Alleged abuse energizes debate over classroom cameras - Houston weather, traffic, news | FOX 26 | MyFoxHouston

Alleged abuse energizes debate over classroom cameras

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HOUSTON (FOX 26) -

At Smith Middle School in Cypress-Fairbanks Independent School District, an investigation has revealed that the most vulnerable students on campus were verbally humiliated and physically mistreated by an educator responsible for their care and protection.

Back in November 2012, whistleblower Becky Spurlock alerted the school's principal about the ongoing abuse.

The former classroom aid was first doubted, than discounted and ultimately asked to resign.

Spurlock, whose since been vindicated, says surveillance cameras would have confirmed her account of a clear and present danger to special needs kids.

"If they had watched them daily they would have seen it immediately and it could not have been denied. The children are not verbal, they can't speak up, so there needs to be cameras to speak for them," said Spurlock.

But like nearly every school in Texas, Smith Middle School's isolated, special needs classrooms have no surveillance cameras.

Leslie Phillips, a National Autism Association Board member says a camera at Smith Middle would have protected both the kids and the principal.

"She could see the hard evidence on camera immediately you know to protect the safety of the students because the safety of the students comes before the reputation of the institution and that's frankly what they are trying to protect," said Phillips.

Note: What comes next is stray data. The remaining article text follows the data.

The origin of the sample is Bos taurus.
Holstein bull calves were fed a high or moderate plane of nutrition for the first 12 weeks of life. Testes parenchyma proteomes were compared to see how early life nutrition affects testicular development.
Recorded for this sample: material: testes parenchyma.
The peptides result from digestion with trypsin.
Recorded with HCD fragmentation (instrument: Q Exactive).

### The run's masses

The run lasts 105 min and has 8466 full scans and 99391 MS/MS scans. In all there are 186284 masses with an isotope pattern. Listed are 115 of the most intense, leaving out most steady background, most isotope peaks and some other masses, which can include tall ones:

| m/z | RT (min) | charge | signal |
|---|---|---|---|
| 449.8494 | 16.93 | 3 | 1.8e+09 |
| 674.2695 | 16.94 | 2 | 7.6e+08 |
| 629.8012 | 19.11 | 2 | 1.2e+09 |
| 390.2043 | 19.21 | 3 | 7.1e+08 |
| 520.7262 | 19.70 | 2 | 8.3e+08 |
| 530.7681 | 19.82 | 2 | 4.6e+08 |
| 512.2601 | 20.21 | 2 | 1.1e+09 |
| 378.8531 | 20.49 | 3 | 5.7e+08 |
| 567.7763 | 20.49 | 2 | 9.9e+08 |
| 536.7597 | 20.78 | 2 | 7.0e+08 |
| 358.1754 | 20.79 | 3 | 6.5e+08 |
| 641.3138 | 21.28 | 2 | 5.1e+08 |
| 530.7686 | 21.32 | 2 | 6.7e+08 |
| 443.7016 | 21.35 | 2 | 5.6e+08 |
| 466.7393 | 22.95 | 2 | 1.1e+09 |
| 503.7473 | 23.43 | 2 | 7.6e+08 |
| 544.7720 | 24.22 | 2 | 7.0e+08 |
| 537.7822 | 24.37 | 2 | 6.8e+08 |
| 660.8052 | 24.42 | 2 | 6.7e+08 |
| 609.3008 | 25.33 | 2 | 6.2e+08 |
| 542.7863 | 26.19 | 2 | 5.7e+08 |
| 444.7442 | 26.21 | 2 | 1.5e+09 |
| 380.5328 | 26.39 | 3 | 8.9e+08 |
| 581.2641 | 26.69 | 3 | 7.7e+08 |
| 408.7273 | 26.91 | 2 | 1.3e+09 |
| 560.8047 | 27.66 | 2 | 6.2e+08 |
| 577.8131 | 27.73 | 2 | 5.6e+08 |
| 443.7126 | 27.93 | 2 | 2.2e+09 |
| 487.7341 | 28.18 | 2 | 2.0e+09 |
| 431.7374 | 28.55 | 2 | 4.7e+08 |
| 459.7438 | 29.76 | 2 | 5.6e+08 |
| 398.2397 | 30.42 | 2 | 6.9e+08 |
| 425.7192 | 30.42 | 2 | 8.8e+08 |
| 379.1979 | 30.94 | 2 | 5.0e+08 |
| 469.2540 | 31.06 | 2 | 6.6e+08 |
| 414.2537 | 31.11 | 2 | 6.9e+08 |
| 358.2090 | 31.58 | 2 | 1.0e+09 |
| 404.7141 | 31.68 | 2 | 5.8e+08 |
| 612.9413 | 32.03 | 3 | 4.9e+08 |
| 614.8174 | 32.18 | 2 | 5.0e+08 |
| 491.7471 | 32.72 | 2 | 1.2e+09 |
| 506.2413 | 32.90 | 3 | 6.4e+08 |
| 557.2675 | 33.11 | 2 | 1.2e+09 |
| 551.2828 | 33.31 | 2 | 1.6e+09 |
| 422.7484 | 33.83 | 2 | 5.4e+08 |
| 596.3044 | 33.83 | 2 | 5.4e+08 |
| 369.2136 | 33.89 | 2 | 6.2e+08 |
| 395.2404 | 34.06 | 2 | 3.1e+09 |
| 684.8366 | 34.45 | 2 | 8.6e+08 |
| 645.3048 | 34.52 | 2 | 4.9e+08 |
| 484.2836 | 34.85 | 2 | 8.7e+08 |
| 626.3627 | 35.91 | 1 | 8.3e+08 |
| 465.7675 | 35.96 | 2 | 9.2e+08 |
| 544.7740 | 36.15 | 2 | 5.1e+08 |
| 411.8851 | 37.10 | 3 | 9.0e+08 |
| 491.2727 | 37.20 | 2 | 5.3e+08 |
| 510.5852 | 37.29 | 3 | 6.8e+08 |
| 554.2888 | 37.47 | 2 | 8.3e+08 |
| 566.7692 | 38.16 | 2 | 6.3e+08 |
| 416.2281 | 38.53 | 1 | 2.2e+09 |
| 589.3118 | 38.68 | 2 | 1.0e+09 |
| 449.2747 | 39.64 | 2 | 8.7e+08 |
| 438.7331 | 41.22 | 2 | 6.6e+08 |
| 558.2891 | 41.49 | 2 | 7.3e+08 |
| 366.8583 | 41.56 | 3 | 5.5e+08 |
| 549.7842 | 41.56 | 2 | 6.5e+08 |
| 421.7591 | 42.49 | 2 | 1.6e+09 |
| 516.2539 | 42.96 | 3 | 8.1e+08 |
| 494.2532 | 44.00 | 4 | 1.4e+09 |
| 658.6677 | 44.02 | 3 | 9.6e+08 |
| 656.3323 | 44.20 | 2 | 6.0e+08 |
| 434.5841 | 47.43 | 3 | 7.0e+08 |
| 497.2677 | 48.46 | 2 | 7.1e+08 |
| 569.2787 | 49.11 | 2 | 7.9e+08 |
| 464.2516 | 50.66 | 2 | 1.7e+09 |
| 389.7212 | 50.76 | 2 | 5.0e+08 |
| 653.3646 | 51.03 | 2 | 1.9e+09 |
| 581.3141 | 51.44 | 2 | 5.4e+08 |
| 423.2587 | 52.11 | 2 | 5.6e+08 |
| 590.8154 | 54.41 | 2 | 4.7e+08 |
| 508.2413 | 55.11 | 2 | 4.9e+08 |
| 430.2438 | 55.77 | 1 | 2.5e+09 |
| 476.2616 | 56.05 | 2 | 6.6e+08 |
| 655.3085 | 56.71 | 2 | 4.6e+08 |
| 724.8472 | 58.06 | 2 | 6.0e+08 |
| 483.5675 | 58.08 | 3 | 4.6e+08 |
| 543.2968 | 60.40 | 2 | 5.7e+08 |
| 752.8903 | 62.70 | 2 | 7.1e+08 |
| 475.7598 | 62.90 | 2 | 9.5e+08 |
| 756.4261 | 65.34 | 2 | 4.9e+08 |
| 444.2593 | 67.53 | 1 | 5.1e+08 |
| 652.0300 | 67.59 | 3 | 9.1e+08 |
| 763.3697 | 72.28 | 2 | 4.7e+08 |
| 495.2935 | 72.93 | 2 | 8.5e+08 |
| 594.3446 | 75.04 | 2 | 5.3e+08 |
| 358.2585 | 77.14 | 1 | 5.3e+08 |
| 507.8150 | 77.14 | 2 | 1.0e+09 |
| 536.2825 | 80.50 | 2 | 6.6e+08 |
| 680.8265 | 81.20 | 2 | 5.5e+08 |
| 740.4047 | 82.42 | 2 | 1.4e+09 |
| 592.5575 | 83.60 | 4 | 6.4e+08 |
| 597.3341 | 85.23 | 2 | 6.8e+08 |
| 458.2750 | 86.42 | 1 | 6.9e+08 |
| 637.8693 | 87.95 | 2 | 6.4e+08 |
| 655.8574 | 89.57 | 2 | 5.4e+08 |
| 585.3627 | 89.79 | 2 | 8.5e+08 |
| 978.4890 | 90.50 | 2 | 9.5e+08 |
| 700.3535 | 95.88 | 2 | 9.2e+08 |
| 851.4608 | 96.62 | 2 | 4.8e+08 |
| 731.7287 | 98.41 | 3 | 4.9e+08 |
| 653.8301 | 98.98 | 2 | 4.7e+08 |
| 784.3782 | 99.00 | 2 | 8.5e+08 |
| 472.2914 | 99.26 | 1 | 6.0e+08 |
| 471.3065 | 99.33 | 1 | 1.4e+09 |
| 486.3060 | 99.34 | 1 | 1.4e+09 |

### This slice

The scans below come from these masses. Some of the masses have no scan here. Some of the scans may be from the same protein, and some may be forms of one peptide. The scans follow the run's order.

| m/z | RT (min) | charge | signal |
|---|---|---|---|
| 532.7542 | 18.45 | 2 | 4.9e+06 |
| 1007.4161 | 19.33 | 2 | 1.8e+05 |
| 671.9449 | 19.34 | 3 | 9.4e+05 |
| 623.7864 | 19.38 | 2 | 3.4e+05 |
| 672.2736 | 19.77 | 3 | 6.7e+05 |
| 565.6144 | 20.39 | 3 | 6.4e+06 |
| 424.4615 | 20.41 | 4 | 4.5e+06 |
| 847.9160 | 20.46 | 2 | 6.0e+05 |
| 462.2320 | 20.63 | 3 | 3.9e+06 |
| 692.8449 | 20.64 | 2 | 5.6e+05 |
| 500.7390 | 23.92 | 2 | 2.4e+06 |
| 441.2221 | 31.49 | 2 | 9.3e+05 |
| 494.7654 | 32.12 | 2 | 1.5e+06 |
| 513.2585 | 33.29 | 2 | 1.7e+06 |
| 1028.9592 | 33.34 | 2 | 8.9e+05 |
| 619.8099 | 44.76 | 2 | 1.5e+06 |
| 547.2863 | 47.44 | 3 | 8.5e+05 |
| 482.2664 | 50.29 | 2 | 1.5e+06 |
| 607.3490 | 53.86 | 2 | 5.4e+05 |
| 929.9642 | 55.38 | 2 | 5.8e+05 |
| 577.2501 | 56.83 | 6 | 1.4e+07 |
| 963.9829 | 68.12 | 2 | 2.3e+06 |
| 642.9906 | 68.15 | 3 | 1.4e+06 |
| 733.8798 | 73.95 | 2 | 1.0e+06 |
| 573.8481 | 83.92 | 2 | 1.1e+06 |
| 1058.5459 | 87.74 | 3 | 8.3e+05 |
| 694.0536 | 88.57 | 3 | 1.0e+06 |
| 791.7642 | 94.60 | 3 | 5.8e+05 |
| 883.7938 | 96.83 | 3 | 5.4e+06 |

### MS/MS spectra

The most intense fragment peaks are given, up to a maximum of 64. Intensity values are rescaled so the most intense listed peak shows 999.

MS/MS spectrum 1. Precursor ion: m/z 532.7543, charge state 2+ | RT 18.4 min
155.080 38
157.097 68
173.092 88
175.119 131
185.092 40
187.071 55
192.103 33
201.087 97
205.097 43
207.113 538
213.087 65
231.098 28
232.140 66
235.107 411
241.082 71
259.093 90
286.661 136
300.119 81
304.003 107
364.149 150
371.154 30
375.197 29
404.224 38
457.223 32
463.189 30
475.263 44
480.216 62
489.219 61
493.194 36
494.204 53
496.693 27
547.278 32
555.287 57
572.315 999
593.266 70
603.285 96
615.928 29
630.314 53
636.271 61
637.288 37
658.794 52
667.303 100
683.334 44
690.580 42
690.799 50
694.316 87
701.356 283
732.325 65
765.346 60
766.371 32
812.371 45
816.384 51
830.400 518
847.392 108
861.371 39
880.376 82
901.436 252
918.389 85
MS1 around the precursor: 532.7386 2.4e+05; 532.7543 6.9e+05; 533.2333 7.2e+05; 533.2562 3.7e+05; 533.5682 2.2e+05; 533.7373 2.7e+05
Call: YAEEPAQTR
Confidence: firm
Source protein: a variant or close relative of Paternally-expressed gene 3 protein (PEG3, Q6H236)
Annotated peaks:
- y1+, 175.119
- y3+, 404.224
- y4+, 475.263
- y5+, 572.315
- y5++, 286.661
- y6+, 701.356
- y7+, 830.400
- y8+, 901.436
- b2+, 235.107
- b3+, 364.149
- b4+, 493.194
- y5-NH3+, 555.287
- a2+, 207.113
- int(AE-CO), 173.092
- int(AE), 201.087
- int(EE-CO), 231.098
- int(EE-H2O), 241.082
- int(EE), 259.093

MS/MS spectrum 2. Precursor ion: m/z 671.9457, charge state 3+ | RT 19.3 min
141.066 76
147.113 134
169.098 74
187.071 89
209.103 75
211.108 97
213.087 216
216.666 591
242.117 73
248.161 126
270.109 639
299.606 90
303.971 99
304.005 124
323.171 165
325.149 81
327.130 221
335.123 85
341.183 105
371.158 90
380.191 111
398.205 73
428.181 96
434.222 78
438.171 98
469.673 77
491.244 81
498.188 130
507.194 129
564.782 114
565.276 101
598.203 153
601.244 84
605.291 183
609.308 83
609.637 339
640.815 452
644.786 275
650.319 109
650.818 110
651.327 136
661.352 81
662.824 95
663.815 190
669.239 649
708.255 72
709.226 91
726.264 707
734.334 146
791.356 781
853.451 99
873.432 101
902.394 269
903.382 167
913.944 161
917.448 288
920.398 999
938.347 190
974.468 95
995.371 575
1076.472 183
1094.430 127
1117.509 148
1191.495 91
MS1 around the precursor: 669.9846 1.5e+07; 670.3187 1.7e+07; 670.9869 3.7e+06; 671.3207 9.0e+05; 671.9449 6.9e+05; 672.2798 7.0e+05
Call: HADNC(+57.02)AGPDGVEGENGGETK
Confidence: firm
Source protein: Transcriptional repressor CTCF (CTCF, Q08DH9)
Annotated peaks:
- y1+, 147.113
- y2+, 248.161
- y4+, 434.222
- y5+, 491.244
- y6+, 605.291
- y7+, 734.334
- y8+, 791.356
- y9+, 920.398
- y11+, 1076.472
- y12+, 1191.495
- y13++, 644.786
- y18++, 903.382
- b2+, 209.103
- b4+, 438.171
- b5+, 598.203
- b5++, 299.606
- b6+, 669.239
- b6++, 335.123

Presley Villareal was among the special needs students badly mistreated at Smith Middle School.

In addition to prosecutions and termination's, Presley's parents Scott and Nikki Villareal are demanding the accountability offered by cameras.

"I think its almost absolutely necessary," said Scott.

But so far, no leader at the state capital in Austin has stepped forward to insist Texas schools provide its most defenseless students the security of surveillance.

Advocate Lou Geigerman suspects powerful forces are opposing.

"They don't want anyone looking over their shoulder and they need someone looking over their shoulder," said Geigerman.

Phillips has published research which reports that over a two year period in Texas kids with special needs were physically restrained more than 50,000 times.

She believes cameras in special ed classrooms would lower that number substantially and reduce the amount of abuse.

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